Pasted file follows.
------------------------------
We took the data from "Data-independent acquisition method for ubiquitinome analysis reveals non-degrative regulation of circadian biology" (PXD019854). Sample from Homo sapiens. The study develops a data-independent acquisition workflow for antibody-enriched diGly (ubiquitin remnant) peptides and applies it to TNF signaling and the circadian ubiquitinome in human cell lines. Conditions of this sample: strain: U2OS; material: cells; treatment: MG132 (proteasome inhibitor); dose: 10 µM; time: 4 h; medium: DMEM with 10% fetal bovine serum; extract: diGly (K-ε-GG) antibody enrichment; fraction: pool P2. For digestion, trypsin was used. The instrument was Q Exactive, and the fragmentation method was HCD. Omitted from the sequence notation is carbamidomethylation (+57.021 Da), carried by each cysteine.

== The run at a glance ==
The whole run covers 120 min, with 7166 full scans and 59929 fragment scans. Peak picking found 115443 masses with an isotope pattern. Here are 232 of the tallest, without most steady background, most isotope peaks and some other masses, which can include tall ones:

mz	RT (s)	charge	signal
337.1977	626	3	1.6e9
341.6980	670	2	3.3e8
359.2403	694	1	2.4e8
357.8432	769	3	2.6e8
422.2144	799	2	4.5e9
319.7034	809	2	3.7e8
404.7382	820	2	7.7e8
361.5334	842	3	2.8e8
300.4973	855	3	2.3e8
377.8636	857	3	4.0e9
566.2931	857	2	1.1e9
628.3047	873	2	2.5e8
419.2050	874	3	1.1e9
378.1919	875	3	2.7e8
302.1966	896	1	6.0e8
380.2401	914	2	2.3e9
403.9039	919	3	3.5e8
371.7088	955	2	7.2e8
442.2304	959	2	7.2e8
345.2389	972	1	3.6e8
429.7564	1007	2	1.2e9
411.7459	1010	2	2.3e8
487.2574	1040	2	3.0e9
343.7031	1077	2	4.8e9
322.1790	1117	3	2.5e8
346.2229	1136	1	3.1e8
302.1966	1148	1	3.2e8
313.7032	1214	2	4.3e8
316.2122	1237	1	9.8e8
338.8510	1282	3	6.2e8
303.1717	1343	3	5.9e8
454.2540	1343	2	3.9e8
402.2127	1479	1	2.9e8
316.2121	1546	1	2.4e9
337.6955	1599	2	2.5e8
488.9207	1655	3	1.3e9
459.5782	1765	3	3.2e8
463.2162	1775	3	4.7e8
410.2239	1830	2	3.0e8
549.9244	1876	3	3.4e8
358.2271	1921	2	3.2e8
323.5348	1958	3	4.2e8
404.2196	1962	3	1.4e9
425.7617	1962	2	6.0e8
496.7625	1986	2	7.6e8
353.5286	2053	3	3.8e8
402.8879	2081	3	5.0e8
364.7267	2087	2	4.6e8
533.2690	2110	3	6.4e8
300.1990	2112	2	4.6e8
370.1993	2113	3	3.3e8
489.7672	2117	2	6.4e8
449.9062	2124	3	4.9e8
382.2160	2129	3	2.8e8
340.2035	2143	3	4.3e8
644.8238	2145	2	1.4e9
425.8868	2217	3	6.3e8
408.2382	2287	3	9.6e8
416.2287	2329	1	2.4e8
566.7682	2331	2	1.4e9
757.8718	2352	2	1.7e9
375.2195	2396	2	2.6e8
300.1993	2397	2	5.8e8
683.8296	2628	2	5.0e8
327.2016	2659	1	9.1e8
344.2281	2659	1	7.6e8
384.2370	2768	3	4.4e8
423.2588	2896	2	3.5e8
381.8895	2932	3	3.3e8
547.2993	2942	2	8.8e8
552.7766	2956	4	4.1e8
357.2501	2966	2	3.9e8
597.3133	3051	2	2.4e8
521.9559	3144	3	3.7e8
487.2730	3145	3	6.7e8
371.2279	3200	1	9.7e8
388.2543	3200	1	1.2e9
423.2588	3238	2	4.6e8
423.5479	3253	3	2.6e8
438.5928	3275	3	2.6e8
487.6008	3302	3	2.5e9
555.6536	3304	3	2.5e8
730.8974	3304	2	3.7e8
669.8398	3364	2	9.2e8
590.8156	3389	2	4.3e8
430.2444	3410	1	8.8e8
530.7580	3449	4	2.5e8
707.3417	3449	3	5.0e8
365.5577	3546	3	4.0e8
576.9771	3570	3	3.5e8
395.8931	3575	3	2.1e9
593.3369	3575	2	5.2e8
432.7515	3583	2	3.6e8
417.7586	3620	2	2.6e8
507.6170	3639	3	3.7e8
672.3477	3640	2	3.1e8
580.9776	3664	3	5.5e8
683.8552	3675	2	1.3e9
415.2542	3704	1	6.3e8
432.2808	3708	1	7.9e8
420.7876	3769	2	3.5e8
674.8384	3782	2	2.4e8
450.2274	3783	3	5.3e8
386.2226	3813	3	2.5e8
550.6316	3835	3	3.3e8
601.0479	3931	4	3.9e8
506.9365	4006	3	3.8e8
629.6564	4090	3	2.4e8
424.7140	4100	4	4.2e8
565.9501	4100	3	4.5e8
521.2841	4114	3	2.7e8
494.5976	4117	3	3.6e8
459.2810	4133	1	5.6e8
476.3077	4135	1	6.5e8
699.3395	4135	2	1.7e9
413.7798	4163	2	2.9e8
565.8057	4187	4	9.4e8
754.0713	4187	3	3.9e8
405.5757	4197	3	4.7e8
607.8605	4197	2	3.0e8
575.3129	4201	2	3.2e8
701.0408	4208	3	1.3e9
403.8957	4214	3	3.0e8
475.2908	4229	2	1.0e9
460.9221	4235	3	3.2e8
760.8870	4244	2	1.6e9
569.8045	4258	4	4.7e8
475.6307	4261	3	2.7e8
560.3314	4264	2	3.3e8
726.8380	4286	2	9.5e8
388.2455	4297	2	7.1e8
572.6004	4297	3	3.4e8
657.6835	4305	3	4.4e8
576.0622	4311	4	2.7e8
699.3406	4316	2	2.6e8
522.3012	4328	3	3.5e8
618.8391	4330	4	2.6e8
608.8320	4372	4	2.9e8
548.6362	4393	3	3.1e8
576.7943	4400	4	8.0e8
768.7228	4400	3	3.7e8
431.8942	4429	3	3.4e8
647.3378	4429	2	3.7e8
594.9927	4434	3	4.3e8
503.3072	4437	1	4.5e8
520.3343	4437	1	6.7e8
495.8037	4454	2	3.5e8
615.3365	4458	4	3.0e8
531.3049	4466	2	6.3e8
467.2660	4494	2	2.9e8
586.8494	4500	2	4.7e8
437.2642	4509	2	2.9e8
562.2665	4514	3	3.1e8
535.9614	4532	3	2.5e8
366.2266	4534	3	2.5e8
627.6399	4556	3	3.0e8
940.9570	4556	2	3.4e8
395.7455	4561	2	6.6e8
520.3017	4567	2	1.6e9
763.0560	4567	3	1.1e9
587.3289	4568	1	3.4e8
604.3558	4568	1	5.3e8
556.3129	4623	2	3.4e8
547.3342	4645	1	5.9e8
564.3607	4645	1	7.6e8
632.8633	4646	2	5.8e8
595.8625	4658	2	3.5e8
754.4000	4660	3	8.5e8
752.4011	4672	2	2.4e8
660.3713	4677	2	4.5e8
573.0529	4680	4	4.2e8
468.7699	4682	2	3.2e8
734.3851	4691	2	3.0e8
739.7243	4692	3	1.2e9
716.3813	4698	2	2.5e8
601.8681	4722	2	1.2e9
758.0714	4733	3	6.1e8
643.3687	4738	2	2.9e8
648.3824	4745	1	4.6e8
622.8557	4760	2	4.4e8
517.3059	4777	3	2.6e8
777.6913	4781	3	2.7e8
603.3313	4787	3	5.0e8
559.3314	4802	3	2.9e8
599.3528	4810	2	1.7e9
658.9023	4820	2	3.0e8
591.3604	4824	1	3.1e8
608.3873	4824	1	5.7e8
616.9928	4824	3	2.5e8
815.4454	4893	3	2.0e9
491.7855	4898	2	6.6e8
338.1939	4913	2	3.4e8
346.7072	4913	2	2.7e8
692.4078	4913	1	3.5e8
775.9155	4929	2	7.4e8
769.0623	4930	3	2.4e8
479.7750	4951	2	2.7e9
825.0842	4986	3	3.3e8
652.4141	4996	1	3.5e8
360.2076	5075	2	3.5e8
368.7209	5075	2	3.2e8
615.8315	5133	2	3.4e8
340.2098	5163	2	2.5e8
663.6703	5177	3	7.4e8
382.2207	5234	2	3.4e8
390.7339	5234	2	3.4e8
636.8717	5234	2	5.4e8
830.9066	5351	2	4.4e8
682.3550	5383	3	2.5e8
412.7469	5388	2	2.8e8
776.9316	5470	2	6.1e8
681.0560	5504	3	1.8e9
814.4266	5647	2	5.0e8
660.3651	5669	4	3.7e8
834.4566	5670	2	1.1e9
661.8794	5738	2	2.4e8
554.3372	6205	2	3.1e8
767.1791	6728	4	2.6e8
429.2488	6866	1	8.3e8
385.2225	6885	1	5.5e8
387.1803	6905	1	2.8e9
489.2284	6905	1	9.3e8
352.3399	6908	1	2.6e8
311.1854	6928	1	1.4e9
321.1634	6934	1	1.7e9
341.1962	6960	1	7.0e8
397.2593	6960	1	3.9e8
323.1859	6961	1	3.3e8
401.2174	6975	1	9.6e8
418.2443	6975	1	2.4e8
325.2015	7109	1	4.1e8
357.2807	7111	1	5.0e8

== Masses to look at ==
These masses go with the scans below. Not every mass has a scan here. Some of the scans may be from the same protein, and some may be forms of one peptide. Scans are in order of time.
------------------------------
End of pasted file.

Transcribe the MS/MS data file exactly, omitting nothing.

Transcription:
We took the data from "Data-independent acquisition method for ubiquitinome analysis reveals non-degrative regulation of circadian biology" (PXD019854). Sample from Homo sapiens. The study develops a data-independent acquisition workflow for antibody-enriched diGly (ubiquitin remnant) peptides and applies it to TNF signaling and the circadian ubiquitinome in human cell lines. Conditions of this sample: strain: U2OS; material: cells; treatment: MG132 (proteasome inhibitor); dose: 10 µM; time: 4 h; medium: DMEM with 10% fetal bovine serum; extract: diGly (K-ε-GG) antibody enrichment; fraction: pool P2. For digestion, trypsin was used. The instrument was Q Exactive, and the fragmentation method was HCD. Omitted from the sequence notation is carbamidomethylation (+57.021 Da), carried by each cysteine.

== The run at a glance ==
The whole run covers 120 min, with 7166 full scans and 59929 fragment scans. Peak picking found 115443 masses with an isotope pattern. Here are 232 of the tallest, without most steady background, most isotope peaks and some other masses, which can include tall ones:

mz	RT (s)	charge	signal
337.1977	626	3	1.6e9
341.6980	670	2	3.3e8
359.2403	694	1	2.4e8
357.8432	769	3	2.6e8
422.2144	799	2	4.5e9
319.7034	809	2	3.7e8
404.7382	820	2	7.7e8
361.5334	842	3	2.8e8
300.4973	855	3	2.3e8
377.8636	857	3	4.0e9
566.2931	857	2	1.1e9
628.3047	873	2	2.5e8
419.2050	874	3	1.1e9
378.1919	875	3	2.7e8
302.1966	896	1	6.0e8
380.2401	914	2	2.3e9
403.9039	919	3	3.5e8
371.7088	955	2	7.2e8
442.2304	959	2	7.2e8
345.2389	972	1	3.6e8
429.7564	1007	2	1.2e9
411.7459	1010	2	2.3e8
487.2574	1040	2	3.0e9
343.7031	1077	2	4.8e9
322.1790	1117	3	2.5e8
346.2229	1136	1	3.1e8
302.1966	1148	1	3.2e8
313.7032	1214	2	4.3e8
316.2122	1237	1	9.8e8
338.8510	1282	3	6.2e8
303.1717	1343	3	5.9e8
454.2540	1343	2	3.9e8
402.2127	1479	1	2.9e8
316.2121	1546	1	2.4e9
337.6955	1599	2	2.5e8
488.9207	1655	3	1.3e9
459.5782	1765	3	3.2e8
463.2162	1775	3	4.7e8
410.2239	1830	2	3.0e8
549.9244	1876	3	3.4e8
358.2271	1921	2	3.2e8
323.5348	1958	3	4.2e8
404.2196	1962	3	1.4e9
425.7617	1962	2	6.0e8
496.7625	1986	2	7.6e8
353.5286	2053	3	3.8e8
402.8879	2081	3	5.0e8
364.7267	2087	2	4.6e8
533.2690	2110	3	6.4e8
300.1990	2112	2	4.6e8
370.1993	2113	3	3.3e8
489.7672	2117	2	6.4e8
449.9062	2124	3	4.9e8
382.2160	2129	3	2.8e8
340.2035	2143	3	4.3e8
644.8238	2145	2	1.4e9
425.8868	2217	3	6.3e8
408.2382	2287	3	9.6e8
416.2287	2329	1	2.4e8
566.7682	2331	2	1.4e9
757.8718	2352	2	1.7e9
375.2195	2396	2	2.6e8
300.1993	2397	2	5.8e8
683.8296	2628	2	5.0e8
327.2016	2659	1	9.1e8
344.2281	2659	1	7.6e8
384.2370	2768	3	4.4e8
423.2588	2896	2	3.5e8
381.8895	2932	3	3.3e8
547.2993	2942	2	8.8e8
552.7766	2956	4	4.1e8
357.2501	2966	2	3.9e8
597.3133	3051	2	2.4e8
521.9559	3144	3	3.7e8
487.2730	3145	3	6.7e8
371.2279	3200	1	9.7e8
388.2543	3200	1	1.2e9
423.2588	3238	2	4.6e8
423.5479	3253	3	2.6e8
438.5928	3275	3	2.6e8
487.6008	3302	3	2.5e9
555.6536	3304	3	2.5e8
730.8974	3304	2	3.7e8
669.8398	3364	2	9.2e8
590.8156	3389	2	4.3e8
430.2444	3410	1	8.8e8
530.7580	3449	4	2.5e8
707.3417	3449	3	5.0e8
365.5577	3546	3	4.0e8
576.9771	3570	3	3.5e8
395.8931	3575	3	2.1e9
593.3369	3575	2	5.2e8
432.7515	3583	2	3.6e8
417.7586	3620	2	2.6e8
507.6170	3639	3	3.7e8
672.3477	3640	2	3.1e8
580.9776	3664	3	5.5e8
683.8552	3675	2	1.3e9
415.2542	3704	1	6.3e8
432.2808	3708	1	7.9e8
420.7876	3769	2	3.5e8
674.8384	3782	2	2.4e8
450.2274	3783	3	5.3e8
386.2226	3813	3	2.5e8
550.6316	3835	3	3.3e8
601.0479	3931	4	3.9e8
506.9365	4006	3	3.8e8
629.6564	4090	3	2.4e8
424.7140	4100	4	4.2e8
565.9501	4100	3	4.5e8
521.2841	4114	3	2.7e8
494.5976	4117	3	3.6e8
459.2810	4133	1	5.6e8
476.3077	4135	1	6.5e8
699.3395	4135	2	1.7e9
413.7798	4163	2	2.9e8
565.8057	4187	4	9.4e8
754.0713	4187	3	3.9e8
405.5757	4197	3	4.7e8
607.8605	4197	2	3.0e8
575.3129	4201	2	3.2e8
701.0408	4208	3	1.3e9
403.8957	4214	3	3.0e8
475.2908	4229	2	1.0e9
460.9221	4235	3	3.2e8
760.8870	4244	2	1.6e9
569.8045	4258	4	4.7e8
475.6307	4261	3	2.7e8
560.3314	4264	2	3.3e8
726.8380	4286	2	9.5e8
388.2455	4297	2	7.1e8
572.6004	4297	3	3.4e8
657.6835	4305	3	4.4e8
576.0622	4311	4	2.7e8
699.3406	4316	2	2.6e8
522.3012	4328	3	3.5e8
618.8391	4330	4	2.6e8
608.8320	4372	4	2.9e8
548.6362	4393	3	3.1e8
576.7943	4400	4	8.0e8
768.7228	4400	3	3.7e8
431.8942	4429	3	3.4e8
647.3378	4429	2	3.7e8
594.9927	4434	3	4.3e8
503.3072	4437	1	4.5e8
520.3343	4437	1	6.7e8
495.8037	4454	2	3.5e8
615.3365	4458	4	3.0e8
531.3049	4466	2	6.3e8
467.2660	4494	2	2.9e8
586.8494	4500	2	4.7e8
437.2642	4509	2	2.9e8
562.2665	4514	3	3.1e8
535.9614	4532	3	2.5e8
366.2266	4534	3	2.5e8
627.6399	4556	3	3.0e8
940.9570	4556	2	3.4e8
395.7455	4561	2	6.6e8
520.3017	4567	2	1.6e9
763.0560	4567	3	1.1e9
587.3289	4568	1	3.4e8
604.3558	4568	1	5.3e8
556.3129	4623	2	3.4e8
547.3342	4645	1	5.9e8
564.3607	4645	1	7.6e8
632.8633	4646	2	5.8e8
595.8625	4658	2	3.5e8
754.4000	4660	3	8.5e8
752.4011	4672	2	2.4e8
660.3713	4677	2	4.5e8
573.0529	4680	4	4.2e8
468.7699	4682	2	3.2e8
734.3851	4691	2	3.0e8
739.7243	4692	3	1.2e9
716.3813	4698	2	2.5e8
601.8681	4722	2	1.2e9
758.0714	4733	3	6.1e8
643.3687	4738	2	2.9e8
648.3824	4745	1	4.6e8
622.8557	4760	2	4.4e8
517.3059	4777	3	2.6e8
777.6913	4781	3	2.7e8
603.3313	4787	3	5.0e8
559.3314	4802	3	2.9e8
599.3528	4810	2	1.7e9
658.9023	4820	2	3.0e8
591.3604	4824	1	3.1e8
608.3873	4824	1	5.7e8
616.9928	4824	3	2.5e8
815.4454	4893	3	2.0e9
491.7855	4898	2	6.6e8
338.1939	4913	2	3.4e8
346.7072	4913	2	2.7e8
692.4078	4913	1	3.5e8
775.9155	4929	2	7.4e8
769.0623	4930	3	2.4e8
479.7750	4951	2	2.7e9
825.0842	4986	3	3.3e8
652.4141	4996	1	3.5e8
360.2076	5075	2	3.5e8
368.7209	5075	2	3.2e8
615.8315	5133	2	3.4e8
340.2098	5163	2	2.5e8
663.6703	5177	3	7.4e8
382.2207	5234	2	3.4e8
390.7339	5234	2	3.4e8
636.8717	5234	2	5.4e8
830.9066	5351	2	4.4e8
682.3550	5383	3	2.5e8
412.7469	5388	2	2.8e8
776.9316	5470	2	6.1e8
681.0560	5504	3	1.8e9
814.4266	5647	2	5.0e8
660.3651	5669	4	3.7e8
834.4566	5670	2	1.1e9
661.8794	5738	2	2.4e8
554.3372	6205	2	3.1e8
767.1791	6728	4	2.6e8
429.2488	6866	1	8.3e8
385.2225	6885	1	5.5e8
387.1803	6905	1	2.8e9
489.2284	6905	1	9.3e8
352.3399	6908	1	2.6e8
311.1854	6928	1	1.4e9
321.1634	6934	1	1.7e9
341.1962	6960	1	7.0e8
397.2593	6960	1	3.9e8
323.1859	6961	1	3.3e8
401.2174	6975	1	9.6e8
418.2443	6975	1	2.4e8
325.2015	7109	1	4.1e8
357.2807	7111	1	5.0e8

== Masses to look at ==
These masses go with the scans below. Not every mass has a scan here. Some of the scans may be from the same protein, and some may be forms of one peptide. Scans are in order of time.